So what might we learn?
Heaps, but let's take it step by step. That picture again:
Looking to the Nicholson, we see:
Well, let's face it, sorry Mr. Nicholson, it's a mess. Every one of those intervals should be a semitone, yet some of them (e.g. E to Eb) are more than three times as big as others (e.g. E to F). Sure you can play with the size of the holes, but you can't hide irregularities like that!
Playing the flute confirms the picture. The intonation of this flute is absolutely laughable.
Now to some extent some unevenness in spacing is inevitable. We have a few fingers on only two hands. The fingers only stretch so far. We have to cover a distance longer than our hands are wide. We are forced to cluster.
We can see the signs of clustering in this trace:
Further, the G# hole and the G hole are separated by the tenon and socket joint that holds the two body sections together. So we expect a bigger gap here. None-the-less, the overall outcome is unacceptable.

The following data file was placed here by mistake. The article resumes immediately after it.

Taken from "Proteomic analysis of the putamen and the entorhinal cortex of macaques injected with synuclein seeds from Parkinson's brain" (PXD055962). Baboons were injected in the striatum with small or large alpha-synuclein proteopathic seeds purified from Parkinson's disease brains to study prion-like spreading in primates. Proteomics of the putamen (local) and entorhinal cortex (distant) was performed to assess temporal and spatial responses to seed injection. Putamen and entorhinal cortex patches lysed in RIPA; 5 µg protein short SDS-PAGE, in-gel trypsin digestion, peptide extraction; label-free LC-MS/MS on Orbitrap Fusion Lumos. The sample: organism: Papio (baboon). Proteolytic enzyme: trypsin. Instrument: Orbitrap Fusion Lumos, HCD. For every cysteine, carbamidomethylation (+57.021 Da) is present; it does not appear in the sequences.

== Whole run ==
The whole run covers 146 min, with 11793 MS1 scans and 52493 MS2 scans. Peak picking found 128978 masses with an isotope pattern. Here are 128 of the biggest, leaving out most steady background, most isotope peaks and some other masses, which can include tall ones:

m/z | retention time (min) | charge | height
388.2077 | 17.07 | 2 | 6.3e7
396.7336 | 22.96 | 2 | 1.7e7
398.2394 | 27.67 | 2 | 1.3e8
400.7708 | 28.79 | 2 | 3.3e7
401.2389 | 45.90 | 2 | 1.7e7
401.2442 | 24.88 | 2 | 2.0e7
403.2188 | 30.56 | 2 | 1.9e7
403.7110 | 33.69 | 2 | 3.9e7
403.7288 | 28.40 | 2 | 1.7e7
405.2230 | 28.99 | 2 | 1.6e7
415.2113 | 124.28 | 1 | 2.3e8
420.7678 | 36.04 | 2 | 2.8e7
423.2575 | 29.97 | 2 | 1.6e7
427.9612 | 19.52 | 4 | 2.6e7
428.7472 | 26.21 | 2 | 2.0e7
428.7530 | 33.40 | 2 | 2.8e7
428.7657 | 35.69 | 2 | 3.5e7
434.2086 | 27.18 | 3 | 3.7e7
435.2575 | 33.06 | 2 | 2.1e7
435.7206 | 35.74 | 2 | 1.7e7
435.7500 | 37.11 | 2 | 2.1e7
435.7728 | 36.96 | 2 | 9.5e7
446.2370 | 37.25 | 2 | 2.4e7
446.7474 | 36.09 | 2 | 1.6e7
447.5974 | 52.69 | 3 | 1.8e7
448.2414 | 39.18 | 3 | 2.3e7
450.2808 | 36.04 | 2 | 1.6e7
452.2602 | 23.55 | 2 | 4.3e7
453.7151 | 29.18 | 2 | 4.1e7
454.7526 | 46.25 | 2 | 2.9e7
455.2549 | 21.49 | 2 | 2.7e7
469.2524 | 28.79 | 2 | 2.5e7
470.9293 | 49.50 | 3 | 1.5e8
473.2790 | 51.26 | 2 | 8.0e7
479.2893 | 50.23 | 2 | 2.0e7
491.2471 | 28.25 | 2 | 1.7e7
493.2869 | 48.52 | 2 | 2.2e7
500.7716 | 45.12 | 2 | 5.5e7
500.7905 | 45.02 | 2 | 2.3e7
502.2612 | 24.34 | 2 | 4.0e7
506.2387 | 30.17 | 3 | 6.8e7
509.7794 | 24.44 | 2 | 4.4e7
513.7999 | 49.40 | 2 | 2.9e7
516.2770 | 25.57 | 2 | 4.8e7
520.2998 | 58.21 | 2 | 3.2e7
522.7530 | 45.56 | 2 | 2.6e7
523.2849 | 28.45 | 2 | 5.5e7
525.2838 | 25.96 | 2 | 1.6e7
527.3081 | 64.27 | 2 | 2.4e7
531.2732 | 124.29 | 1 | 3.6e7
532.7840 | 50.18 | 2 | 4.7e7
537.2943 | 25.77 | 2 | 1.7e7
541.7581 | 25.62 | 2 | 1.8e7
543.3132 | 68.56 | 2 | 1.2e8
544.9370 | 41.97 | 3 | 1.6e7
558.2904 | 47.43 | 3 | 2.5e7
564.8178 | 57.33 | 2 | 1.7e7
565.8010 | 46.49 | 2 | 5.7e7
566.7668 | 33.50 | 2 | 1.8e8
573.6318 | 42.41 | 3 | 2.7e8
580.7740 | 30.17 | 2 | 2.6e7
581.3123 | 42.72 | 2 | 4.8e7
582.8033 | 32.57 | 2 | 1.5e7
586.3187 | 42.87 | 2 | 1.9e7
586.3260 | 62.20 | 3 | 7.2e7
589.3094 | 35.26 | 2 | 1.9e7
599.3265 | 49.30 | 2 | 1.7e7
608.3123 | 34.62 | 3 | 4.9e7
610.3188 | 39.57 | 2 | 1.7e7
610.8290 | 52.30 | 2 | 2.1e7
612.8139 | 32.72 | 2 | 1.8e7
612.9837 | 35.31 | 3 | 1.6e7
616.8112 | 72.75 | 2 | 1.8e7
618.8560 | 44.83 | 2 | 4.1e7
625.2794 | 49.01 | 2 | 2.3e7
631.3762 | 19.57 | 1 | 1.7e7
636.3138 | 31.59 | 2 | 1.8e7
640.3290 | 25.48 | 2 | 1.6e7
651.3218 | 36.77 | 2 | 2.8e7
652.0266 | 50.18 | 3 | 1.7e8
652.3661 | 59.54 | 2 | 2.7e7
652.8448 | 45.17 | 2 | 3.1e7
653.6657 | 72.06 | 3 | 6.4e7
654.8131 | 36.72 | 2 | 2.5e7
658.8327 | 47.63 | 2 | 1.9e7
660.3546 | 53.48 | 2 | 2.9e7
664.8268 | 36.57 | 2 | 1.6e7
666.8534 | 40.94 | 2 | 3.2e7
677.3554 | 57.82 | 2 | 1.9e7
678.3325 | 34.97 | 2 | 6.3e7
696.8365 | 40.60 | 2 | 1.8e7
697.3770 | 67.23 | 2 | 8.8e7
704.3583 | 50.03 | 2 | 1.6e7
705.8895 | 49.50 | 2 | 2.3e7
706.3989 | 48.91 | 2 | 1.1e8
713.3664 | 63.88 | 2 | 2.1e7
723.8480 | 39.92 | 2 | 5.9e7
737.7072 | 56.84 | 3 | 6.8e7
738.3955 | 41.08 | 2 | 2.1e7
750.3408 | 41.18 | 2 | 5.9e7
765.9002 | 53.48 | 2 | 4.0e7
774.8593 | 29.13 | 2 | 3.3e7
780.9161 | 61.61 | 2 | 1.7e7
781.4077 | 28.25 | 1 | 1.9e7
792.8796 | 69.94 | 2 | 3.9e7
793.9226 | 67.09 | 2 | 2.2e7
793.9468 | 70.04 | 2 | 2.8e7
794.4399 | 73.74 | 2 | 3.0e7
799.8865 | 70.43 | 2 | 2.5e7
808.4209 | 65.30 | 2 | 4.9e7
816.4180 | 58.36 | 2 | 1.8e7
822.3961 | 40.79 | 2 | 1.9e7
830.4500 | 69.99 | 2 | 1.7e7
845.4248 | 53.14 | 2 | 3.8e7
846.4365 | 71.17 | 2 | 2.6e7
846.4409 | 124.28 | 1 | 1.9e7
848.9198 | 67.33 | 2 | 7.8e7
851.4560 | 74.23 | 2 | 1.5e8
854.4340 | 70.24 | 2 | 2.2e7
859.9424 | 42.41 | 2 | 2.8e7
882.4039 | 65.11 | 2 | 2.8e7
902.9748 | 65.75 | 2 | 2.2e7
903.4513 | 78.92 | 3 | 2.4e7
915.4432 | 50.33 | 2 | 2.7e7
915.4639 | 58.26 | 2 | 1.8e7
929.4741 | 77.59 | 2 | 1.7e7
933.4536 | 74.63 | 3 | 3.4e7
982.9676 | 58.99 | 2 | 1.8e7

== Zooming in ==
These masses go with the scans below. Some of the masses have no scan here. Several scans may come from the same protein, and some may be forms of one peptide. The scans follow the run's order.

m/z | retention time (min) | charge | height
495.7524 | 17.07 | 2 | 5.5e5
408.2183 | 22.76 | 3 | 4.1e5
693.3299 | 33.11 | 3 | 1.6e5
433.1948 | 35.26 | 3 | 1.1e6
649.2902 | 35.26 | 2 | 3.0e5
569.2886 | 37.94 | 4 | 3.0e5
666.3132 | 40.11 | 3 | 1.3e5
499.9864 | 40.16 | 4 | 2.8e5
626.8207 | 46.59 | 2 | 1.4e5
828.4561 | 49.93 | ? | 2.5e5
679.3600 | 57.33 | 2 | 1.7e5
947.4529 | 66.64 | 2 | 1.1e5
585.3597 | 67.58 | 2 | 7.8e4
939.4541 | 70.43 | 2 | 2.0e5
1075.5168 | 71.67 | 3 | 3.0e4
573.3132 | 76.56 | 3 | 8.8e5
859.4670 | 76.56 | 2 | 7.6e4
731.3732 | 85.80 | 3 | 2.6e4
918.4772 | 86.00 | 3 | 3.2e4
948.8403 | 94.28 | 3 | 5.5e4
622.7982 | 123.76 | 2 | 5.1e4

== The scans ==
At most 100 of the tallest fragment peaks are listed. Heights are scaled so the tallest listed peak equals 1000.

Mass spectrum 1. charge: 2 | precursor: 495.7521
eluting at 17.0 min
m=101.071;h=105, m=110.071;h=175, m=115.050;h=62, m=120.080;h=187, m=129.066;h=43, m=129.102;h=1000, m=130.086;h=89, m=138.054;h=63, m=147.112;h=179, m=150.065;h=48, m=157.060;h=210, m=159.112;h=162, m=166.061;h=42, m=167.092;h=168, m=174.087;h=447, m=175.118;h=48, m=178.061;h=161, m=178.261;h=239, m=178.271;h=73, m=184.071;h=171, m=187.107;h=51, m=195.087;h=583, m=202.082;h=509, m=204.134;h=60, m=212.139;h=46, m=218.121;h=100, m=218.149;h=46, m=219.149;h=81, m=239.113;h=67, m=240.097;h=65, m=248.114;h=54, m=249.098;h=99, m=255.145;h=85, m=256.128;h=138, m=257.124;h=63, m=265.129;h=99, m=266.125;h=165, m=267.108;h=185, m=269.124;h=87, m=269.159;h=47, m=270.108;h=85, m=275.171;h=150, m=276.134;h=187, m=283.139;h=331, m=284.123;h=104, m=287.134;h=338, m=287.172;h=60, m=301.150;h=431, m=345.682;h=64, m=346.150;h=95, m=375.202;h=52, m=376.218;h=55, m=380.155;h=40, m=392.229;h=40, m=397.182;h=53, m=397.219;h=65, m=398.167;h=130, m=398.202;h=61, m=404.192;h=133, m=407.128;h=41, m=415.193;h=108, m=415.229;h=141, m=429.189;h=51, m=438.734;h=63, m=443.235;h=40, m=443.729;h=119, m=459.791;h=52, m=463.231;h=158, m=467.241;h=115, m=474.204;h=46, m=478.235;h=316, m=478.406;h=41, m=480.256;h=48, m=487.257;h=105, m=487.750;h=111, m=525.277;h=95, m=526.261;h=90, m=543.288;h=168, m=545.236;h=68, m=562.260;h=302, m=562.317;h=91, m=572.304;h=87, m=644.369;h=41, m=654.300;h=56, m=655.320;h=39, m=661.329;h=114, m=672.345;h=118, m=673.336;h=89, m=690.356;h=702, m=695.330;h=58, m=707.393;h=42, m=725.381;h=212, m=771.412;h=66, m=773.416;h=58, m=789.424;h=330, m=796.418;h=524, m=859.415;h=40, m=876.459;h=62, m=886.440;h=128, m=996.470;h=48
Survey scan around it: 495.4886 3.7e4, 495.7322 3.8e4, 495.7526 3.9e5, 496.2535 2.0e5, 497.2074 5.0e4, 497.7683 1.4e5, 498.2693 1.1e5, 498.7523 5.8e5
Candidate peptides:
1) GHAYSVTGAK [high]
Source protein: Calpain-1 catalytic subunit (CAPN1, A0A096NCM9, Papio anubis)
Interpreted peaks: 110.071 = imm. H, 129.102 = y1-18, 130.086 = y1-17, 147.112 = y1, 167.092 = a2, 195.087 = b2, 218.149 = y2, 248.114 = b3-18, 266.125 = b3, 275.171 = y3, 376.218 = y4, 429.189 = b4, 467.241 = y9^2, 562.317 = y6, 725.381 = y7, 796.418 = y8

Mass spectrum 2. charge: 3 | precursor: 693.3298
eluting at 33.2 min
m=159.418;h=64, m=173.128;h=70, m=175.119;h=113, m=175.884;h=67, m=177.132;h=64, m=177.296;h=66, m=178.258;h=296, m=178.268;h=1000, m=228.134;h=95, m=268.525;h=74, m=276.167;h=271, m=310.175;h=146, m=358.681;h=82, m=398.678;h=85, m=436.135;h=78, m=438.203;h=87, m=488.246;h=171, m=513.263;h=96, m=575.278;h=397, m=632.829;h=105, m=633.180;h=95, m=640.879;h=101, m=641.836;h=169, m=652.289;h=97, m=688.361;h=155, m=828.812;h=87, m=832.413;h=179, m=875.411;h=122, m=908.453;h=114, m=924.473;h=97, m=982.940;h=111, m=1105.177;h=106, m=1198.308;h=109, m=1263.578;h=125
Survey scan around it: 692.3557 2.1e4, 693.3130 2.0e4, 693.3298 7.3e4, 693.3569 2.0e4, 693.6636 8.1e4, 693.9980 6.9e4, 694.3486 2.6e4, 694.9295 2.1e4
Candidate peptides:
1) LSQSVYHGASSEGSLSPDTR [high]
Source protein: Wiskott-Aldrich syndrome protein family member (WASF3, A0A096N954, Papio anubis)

And the Clinton?
Far better in general, and somewhat higher in pitch. But not entirely logical either, despite Clinton's stated intentions. Then again, this is his first practical model (as far as we know at the moment), and perhaps we can't expect perfection straight up.
Certainly the foot notes (Eb to C) seem well spaced, but the body notes (E and above) are still a little scrunched. We note also that some holes (particularly B, F and E) are unusually high on the tube. This might be erroneous, or done deliberately to solve problems in the third octave. The chart cannot explain these things, but can alert us to their existence. We'll be looking at these issues in the relevant areas of the web page.
This new technique permits us to illustrate hole distribution in a useful and understandable way. This achieves a lot:
The drawing of hole distribution charts on this web page have been carried out by Seattle draughtsman and flute player Tim Gallagher.